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When ICOs Fail


Edit: half way through writing this article China announced that they have made ICOs illegal.

I’ve been long avoiding this article, waiting until the inevitable ICO shitstorm began to show its first signs of pouring. But when Paris Hilton tweeted yesterday that she was participating in an upcoming ICO, I decided it was time to throw my hat in the ring.

When a single token sale can yield investors an 8,000% return, it is very hard to lose. When investors struggle to lose money, they become cognitively dissonant; rationalizing their million dollar gains with their phenomenal asset-selection process whilst ignoring the wall-to-wall bull market in which they invest. The market is in trouble, and things may get a lot worse – sooner – if the SEC and Chinese regulators make a widely anticipated move.

For those not familiar with an “Initial Coin Offering”, new platforms raise funds (in the form of cryptocurrencies which are then sold for fiat) by issuing tokens to participating investors. Investors buy said tokens with the expectation that the price of the token will rise, and that they can sell their tokens at a future date for profit. This type of investment is classed as a Security by the Securities Exchange Commission in the USA, and those issuing these securities are required to follow strict rules. Unsurprisingly, in the wild west of globally accessible ICOs, those rules are either knowingly or unknowingly ignored.

A combination of stricter regulation as well as fundamentally useless tokens (fun fact: the “Useless Ethereum Token” raised $80K. It is literally useless) will eventually result in a massacre. Here are some obscene market caps from the time of writing:

  • OmiseGO ($1B): token for diverse payment solutions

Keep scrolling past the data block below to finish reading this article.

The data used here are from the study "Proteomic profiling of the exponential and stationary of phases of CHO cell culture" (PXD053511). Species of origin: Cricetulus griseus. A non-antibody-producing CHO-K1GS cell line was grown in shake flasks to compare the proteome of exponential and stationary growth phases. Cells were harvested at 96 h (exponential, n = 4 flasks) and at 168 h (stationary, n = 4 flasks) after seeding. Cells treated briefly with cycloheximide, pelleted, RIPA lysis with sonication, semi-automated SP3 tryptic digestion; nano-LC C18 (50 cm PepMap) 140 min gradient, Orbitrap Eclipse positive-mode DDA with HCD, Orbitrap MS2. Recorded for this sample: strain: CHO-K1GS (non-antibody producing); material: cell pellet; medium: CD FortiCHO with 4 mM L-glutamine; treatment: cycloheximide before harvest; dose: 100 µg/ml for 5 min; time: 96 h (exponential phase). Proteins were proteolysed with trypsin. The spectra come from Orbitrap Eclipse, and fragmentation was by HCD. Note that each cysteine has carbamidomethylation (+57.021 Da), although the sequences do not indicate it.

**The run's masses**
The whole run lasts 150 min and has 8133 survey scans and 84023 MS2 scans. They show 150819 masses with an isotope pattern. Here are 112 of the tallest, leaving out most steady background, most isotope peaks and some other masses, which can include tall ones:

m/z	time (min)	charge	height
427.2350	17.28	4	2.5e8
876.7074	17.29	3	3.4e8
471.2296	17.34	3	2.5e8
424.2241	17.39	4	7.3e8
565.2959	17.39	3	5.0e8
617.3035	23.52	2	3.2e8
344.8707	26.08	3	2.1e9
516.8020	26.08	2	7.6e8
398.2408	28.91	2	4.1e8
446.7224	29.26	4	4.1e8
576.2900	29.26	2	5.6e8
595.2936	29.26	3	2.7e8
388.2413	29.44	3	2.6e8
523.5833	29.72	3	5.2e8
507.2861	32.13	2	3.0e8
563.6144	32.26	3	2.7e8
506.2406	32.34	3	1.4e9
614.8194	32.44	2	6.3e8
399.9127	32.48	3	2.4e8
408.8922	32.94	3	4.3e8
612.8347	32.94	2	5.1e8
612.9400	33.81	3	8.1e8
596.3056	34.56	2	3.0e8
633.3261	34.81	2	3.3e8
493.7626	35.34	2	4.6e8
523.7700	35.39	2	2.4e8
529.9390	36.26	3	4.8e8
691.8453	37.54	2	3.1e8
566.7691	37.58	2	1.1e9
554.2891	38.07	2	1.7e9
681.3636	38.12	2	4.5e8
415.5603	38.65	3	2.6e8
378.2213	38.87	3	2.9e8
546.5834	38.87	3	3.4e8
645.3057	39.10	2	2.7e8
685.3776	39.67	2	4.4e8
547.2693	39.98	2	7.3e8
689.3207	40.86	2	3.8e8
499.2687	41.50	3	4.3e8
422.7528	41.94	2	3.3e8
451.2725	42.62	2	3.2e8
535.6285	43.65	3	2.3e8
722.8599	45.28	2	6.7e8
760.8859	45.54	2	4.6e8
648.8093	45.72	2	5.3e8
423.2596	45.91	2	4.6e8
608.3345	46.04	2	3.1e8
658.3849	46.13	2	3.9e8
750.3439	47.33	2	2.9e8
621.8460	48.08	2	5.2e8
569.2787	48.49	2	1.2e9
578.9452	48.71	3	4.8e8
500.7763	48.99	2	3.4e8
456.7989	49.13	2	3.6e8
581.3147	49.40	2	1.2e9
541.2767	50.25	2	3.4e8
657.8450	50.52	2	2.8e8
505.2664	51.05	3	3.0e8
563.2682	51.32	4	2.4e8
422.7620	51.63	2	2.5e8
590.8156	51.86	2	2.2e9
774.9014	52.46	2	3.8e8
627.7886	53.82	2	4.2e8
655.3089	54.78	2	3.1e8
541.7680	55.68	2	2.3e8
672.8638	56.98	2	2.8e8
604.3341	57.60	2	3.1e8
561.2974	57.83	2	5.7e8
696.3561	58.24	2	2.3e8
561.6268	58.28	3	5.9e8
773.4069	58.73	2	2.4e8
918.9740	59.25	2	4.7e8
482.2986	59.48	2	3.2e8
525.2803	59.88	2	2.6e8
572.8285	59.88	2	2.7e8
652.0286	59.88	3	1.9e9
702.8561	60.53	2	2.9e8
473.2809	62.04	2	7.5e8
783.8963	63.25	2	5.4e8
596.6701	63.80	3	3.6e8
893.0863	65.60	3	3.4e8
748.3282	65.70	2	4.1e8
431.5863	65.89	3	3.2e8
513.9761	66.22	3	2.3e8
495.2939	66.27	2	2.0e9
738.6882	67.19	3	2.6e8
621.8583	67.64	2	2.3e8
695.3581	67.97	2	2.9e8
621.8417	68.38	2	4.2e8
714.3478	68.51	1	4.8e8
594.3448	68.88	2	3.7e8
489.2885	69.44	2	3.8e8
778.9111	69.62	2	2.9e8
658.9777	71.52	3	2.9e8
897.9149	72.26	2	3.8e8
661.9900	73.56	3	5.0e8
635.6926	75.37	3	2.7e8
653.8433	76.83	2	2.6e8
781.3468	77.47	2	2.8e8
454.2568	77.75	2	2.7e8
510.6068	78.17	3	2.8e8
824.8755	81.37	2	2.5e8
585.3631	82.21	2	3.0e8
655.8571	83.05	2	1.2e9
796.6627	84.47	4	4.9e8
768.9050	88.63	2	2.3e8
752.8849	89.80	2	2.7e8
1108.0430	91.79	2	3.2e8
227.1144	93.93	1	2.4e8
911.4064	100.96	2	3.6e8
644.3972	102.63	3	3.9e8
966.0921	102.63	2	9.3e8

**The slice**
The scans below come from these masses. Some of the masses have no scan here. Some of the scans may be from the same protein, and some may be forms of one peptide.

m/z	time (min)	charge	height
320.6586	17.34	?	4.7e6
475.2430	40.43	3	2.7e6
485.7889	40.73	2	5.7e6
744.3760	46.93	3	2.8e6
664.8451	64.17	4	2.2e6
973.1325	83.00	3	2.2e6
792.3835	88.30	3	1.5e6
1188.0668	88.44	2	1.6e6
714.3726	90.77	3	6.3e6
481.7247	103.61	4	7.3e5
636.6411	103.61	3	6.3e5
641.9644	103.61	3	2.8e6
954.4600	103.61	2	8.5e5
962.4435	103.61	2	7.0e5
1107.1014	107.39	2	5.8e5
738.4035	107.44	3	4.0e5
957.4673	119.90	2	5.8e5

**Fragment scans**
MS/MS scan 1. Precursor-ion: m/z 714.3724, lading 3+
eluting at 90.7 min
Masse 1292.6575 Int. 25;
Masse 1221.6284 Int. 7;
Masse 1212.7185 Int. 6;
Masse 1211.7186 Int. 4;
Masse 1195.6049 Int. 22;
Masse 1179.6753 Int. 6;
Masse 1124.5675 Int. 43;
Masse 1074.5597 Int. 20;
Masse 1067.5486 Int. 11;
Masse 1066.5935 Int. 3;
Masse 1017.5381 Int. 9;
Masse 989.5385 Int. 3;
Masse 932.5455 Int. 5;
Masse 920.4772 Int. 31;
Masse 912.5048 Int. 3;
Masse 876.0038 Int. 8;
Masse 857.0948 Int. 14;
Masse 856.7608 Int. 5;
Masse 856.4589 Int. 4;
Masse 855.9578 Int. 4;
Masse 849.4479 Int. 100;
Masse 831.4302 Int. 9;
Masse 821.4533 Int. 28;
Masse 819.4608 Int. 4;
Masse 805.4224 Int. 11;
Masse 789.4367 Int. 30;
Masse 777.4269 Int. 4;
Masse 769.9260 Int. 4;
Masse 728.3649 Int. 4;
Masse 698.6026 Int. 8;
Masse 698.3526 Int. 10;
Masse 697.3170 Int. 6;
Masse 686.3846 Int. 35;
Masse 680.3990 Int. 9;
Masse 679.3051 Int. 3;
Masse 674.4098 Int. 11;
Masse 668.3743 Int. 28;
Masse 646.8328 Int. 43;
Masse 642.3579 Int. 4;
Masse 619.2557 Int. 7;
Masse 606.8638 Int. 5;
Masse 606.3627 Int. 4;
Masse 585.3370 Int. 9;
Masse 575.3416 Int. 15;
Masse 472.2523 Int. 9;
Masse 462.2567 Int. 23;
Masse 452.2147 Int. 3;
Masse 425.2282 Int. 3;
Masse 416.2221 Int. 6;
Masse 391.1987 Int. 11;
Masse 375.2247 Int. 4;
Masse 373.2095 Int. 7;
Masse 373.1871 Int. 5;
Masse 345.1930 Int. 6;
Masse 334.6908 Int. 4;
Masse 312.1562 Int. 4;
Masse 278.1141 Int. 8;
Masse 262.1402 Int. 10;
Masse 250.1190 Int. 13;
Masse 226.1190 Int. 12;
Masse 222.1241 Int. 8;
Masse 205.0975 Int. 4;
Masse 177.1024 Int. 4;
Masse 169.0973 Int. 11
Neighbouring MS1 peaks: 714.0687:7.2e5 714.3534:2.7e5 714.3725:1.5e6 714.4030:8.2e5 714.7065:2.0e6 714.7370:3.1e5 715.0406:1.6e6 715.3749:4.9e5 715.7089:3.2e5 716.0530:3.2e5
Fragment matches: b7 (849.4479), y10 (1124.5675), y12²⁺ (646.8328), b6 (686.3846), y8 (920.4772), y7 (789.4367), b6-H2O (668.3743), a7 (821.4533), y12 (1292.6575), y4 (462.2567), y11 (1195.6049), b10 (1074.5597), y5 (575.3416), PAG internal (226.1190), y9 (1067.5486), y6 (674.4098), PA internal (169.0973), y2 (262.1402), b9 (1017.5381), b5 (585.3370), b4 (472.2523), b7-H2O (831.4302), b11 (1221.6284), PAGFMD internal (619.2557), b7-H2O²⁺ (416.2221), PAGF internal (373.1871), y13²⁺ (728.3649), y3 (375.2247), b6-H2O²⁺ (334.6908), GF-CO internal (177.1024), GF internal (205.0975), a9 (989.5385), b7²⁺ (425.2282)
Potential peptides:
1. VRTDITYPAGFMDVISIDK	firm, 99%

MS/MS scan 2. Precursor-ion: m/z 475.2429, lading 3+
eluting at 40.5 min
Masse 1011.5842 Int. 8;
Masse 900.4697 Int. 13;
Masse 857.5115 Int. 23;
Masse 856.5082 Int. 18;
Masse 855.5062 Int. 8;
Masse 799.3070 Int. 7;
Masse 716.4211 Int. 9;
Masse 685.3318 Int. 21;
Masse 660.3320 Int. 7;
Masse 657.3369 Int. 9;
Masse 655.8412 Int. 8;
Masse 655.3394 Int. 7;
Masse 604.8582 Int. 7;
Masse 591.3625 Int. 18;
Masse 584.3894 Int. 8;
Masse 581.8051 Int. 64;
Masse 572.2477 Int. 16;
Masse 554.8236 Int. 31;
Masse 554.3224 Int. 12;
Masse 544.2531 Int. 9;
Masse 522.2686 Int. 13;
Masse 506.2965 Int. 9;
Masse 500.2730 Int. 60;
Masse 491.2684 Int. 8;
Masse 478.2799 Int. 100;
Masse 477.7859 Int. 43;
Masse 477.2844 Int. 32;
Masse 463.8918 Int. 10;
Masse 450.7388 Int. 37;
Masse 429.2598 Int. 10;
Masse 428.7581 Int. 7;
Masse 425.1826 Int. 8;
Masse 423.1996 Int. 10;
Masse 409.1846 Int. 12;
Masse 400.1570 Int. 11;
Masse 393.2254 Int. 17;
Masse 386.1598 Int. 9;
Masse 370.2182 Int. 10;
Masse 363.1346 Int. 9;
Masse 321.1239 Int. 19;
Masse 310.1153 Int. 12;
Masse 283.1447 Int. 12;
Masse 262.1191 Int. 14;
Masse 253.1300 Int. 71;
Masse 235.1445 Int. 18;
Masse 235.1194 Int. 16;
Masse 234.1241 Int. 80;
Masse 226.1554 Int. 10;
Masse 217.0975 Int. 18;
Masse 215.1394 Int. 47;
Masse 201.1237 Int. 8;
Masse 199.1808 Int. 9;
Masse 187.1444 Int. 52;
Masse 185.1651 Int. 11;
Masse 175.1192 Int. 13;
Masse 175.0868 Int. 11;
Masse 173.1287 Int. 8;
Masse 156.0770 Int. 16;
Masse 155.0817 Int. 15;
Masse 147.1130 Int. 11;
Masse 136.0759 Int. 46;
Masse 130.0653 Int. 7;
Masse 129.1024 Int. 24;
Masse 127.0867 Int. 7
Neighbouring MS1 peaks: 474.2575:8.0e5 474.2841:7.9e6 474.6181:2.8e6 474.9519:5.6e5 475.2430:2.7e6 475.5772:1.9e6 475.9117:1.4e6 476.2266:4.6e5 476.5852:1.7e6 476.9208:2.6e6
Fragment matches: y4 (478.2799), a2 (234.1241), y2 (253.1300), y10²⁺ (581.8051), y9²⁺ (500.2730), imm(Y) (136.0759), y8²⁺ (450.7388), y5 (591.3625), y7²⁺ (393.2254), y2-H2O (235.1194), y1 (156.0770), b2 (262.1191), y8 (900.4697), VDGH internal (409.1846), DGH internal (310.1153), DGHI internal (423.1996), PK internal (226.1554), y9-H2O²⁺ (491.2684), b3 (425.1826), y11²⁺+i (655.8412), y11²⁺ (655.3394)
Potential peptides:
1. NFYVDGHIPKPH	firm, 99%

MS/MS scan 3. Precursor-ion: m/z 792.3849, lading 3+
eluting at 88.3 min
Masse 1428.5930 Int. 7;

• EOS ($401M): token for a new blockchain
  • TenX ($360M): token for cryptocurrency card payments
  • Gnosis ($184M): token for a prediction market platform

These platforms typically have less than 10 staff and are very much in the seed phase. Keen eyed investors may also be able to spot the similarity across these various platforms; their product doesn’t yet exist. Whilst these platforms have the potential to be revolutionary and may go on to become the behemoths of a blockchain-led future, their current valuations are way out of whack. The trend continues down a long list of ICOs at various scales. If a $500M platform can have no product, you can only imagine what many $30M platforms hold in store for their lucky investors. But in the blockchain space, $30M is chump change, maybe it’ll be $60M next week and Mr or Mrs investor can buy their next Lambo.

When ICOs fail – and it is looking very much like they will – investors that pumped their coin with all of 10 minutes due diligence will be hit with the realisation that no one wants to hold a token that enables “secure marijuana payments” or “bitcoin-like transactions”. The sell-off will be huge, with legitimate and fundamentally valuable cryptoassets being caught in the panic. We can only hope that the damage does not incite the heavy handed regulation that the technology space has seen before, and that the failing and flawed ICOs that Ethereum enabled do not damage Ethereum itself.

Bitcoin is looking more like a safe haven asset than ever… Until it forks again in November of course. On second thought, maybe it’s time for dollars.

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Nick Founder